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Toronto and Montreal share top spot as Canada’s most expensive retail strip, according to Colliers International Report


Toronto’s Bloor Street and Montreal’s Ste. Catherine Street are Canada’s most expensive retail corridors where merchants pay an average lease rate of $300 per square foot, according to Colliers International’s recently released 2010 Global Retail Report. Surprisingly and despite the frenzy of shopping by locals and tourists alike, the 2010 Winter Olympic festivities in Vancouver were not enough for the city’s marquee retail stroll — Robson Street with its average rate of $200 per square foot — to knock Toronto and Montreal’s premiere retail streets from their perch at the top of the list. 

 

Jim Smerdon, Director of Retail and Strategic planning with Colliers International said the retailers themselves set the lease rates according to the importance of the location. “The hallmark of strong retail streets is a blend of the size of the market, things like accessibility and parking, and a host of intangibles such as the history of the street as a commercial destination.”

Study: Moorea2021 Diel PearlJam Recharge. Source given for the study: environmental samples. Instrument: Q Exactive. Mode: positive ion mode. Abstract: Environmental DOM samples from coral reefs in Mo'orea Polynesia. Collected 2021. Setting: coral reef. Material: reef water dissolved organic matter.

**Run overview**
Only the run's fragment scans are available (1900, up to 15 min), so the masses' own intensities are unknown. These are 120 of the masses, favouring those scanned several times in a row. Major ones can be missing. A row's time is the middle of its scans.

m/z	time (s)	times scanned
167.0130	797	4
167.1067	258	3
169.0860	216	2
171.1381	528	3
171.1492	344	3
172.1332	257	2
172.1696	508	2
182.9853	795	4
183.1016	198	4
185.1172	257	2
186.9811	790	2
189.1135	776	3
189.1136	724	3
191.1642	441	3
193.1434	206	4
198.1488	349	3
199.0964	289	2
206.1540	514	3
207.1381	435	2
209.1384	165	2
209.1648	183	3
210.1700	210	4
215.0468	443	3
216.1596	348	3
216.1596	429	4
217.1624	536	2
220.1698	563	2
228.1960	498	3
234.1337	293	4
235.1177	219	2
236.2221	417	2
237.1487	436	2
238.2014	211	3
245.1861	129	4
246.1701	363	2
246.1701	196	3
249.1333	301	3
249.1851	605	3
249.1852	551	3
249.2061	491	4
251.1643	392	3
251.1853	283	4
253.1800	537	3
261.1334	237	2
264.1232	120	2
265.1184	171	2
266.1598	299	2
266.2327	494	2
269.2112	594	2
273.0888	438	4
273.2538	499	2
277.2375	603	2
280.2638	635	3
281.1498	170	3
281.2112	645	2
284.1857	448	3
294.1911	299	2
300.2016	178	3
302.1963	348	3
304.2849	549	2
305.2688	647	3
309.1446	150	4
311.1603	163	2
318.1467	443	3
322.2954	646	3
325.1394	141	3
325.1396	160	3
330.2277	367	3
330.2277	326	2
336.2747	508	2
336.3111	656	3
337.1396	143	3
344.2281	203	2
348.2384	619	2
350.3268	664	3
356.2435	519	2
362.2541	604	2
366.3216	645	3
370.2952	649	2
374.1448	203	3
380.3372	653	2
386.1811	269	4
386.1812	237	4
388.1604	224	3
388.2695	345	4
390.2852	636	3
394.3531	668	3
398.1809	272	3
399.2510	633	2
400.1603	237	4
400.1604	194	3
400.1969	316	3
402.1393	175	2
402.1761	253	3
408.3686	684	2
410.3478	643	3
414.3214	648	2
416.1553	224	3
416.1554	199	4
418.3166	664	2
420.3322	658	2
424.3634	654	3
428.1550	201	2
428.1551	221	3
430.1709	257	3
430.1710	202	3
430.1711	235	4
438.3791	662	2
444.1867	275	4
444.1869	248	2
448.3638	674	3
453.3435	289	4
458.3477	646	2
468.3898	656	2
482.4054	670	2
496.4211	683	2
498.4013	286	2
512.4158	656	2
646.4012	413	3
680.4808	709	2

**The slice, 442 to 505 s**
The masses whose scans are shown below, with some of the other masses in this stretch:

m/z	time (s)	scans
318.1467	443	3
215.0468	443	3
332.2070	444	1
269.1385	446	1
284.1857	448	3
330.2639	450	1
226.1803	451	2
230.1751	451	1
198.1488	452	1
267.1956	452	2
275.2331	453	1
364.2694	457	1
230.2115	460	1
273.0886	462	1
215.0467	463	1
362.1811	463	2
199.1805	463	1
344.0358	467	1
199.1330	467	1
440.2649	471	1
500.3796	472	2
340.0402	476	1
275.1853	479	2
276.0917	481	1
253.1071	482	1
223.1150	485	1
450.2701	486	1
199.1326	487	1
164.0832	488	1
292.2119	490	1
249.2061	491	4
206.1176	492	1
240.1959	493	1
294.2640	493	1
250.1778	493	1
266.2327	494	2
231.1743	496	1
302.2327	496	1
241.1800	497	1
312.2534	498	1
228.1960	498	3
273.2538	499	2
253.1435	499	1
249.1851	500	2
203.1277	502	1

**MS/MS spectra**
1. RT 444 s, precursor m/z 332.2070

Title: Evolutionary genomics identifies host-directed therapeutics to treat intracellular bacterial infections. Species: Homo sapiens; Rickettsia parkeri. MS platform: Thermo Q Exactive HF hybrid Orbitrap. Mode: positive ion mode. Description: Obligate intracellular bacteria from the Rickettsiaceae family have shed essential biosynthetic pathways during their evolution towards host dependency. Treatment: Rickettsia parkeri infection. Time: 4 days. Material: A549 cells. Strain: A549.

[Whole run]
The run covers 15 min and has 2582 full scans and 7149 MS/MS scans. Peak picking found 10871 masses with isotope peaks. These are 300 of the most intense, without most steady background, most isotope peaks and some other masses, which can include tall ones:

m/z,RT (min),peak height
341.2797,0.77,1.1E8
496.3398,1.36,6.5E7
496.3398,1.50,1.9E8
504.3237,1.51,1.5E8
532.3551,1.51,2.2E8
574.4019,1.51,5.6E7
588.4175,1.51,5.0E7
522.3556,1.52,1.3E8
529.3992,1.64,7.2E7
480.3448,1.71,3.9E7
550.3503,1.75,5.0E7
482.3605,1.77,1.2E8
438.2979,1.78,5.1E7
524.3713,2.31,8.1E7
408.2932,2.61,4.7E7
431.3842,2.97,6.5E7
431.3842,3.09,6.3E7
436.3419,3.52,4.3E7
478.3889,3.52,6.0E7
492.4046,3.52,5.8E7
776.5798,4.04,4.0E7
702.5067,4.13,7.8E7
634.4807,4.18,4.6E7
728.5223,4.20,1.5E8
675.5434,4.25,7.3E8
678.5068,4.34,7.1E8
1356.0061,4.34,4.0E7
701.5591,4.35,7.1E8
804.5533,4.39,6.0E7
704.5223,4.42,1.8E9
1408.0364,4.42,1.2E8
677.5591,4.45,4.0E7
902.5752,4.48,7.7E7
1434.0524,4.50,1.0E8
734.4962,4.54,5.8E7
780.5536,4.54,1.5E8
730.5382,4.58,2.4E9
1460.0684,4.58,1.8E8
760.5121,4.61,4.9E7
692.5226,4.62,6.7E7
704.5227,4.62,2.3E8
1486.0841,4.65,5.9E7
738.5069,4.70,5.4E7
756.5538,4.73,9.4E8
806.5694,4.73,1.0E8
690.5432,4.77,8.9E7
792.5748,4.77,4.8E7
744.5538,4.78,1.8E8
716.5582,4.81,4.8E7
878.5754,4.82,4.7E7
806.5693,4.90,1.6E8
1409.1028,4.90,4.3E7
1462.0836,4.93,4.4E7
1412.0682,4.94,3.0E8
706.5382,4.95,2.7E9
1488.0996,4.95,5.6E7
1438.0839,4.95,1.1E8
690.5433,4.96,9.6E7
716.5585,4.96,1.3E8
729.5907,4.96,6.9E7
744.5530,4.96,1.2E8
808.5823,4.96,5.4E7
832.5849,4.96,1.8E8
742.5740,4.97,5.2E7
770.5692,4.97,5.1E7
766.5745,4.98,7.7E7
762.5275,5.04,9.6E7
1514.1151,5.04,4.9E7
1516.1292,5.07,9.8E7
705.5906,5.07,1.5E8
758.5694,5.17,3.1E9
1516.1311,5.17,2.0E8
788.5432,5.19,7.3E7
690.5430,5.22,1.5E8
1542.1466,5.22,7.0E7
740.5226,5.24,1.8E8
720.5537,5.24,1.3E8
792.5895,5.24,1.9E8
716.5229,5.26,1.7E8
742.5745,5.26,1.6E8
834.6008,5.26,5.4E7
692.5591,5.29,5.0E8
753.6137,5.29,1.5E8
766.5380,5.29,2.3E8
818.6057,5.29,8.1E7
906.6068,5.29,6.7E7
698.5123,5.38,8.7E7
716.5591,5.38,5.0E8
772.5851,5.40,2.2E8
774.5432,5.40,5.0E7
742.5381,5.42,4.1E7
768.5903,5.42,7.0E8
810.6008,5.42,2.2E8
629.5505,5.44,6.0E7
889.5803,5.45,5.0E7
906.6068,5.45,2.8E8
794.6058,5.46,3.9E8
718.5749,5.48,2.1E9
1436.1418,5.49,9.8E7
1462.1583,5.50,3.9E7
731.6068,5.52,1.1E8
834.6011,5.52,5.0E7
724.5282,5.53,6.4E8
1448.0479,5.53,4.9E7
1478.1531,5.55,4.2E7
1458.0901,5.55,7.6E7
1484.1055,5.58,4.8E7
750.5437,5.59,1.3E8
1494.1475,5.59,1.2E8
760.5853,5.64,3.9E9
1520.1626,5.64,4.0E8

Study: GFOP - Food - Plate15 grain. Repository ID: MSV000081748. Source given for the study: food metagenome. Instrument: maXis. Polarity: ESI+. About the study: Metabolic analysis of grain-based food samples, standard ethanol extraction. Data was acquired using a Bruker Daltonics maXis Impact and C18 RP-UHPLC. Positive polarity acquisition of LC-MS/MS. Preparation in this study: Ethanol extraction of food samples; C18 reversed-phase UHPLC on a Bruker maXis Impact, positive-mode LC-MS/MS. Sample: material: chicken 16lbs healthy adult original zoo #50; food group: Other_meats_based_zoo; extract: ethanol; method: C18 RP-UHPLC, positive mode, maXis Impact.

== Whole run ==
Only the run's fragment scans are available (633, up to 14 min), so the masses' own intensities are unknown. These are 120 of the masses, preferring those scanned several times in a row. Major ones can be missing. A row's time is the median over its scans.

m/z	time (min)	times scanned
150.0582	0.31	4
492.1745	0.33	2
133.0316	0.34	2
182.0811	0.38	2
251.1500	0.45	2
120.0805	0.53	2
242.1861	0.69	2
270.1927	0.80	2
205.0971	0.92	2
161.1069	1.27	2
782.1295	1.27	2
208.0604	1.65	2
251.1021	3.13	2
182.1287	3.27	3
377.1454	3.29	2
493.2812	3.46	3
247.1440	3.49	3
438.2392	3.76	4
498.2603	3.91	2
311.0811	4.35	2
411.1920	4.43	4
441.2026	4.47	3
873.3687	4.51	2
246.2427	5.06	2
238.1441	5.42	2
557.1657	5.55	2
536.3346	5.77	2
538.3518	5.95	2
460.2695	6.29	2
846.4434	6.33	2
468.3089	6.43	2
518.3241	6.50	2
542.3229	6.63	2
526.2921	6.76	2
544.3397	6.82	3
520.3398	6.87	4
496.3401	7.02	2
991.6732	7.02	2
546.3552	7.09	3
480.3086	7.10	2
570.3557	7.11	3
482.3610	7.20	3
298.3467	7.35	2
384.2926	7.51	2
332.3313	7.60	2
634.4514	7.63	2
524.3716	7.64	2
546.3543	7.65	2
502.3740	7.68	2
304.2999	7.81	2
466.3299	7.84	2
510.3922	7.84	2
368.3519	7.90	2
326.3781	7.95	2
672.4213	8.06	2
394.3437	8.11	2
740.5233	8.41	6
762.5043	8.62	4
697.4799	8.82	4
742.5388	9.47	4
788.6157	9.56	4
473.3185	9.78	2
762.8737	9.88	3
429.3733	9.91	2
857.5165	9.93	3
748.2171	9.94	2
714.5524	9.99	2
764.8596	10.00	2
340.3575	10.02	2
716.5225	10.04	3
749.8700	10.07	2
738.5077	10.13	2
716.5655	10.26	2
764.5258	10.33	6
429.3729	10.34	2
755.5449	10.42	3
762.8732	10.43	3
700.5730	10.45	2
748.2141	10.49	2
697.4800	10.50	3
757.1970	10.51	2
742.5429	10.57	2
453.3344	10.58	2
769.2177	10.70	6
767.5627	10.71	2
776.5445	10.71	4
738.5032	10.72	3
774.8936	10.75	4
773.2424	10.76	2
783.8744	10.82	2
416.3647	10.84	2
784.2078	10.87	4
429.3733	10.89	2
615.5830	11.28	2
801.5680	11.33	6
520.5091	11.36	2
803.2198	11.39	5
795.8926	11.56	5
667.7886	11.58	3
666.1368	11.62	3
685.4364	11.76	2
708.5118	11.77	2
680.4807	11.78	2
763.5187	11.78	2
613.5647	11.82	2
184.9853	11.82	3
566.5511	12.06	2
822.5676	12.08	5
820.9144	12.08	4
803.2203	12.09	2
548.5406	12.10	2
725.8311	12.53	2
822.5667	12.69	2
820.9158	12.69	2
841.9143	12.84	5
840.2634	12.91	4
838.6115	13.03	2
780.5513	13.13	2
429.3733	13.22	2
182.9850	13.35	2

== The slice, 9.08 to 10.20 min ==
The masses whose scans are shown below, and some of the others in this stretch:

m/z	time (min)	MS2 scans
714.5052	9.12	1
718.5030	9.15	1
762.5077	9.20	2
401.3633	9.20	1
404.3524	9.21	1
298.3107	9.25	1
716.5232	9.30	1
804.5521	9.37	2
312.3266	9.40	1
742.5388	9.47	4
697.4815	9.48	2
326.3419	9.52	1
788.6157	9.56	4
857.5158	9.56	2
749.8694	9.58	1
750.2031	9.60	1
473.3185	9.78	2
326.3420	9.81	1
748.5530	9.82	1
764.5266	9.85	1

For most Canadians, and most Canadian retailers, the prospect of paying rent of $200 or $300 per square foot is perhaps beyond comprehension, but the Colliers report shows that Canada’s most exclusive streets are a bargain compared to the world’s priciest in places like Paris, New York, Hong Kong and London where rates per square foot exceed $1,000.

 

Rank

City, Street

Average Lease Rate *

1

Paris, Champs Elysees

$1,255.90

2

New York, Fifth Avenue

$1,250.00

3

Hong Kong, Russell Street

$1,205.46

4

London, Bond Street

$1,174.24

 

 

 

32

Montreal, Ste Catherine Street

$294.12

32

Toronto, Bloor Street

$294.12

51

Vancouver, Robson Street

$196.08

* rates are in USD per square feet

 

“Regardless of what is happening in suburban shopping malls and on secondary streets, there’ll be strong demand for the number one retail street in most markets,” adds Smerdon. “When you look at who the retailers are on these streets in Canada, for the most part they’re many of the same stores we see in regional shopping centers, but with a higher volume of sales and in high street locations, they are willing to pay significantly more rent to be there.”  

 

Colliers International’s National Leader for Retail, Drew Keddy, said the Canadian economy has performed relatively well in light of this global recession tempting foreign investment in the retail industry. “The fundamental strength of the Canadian economy has many international retailers looking to Canada for new locations.  Some of those will bolster our high streets, while others will be looking for more ‘pedestrian’ retail space, if you’ll pardon the pun.”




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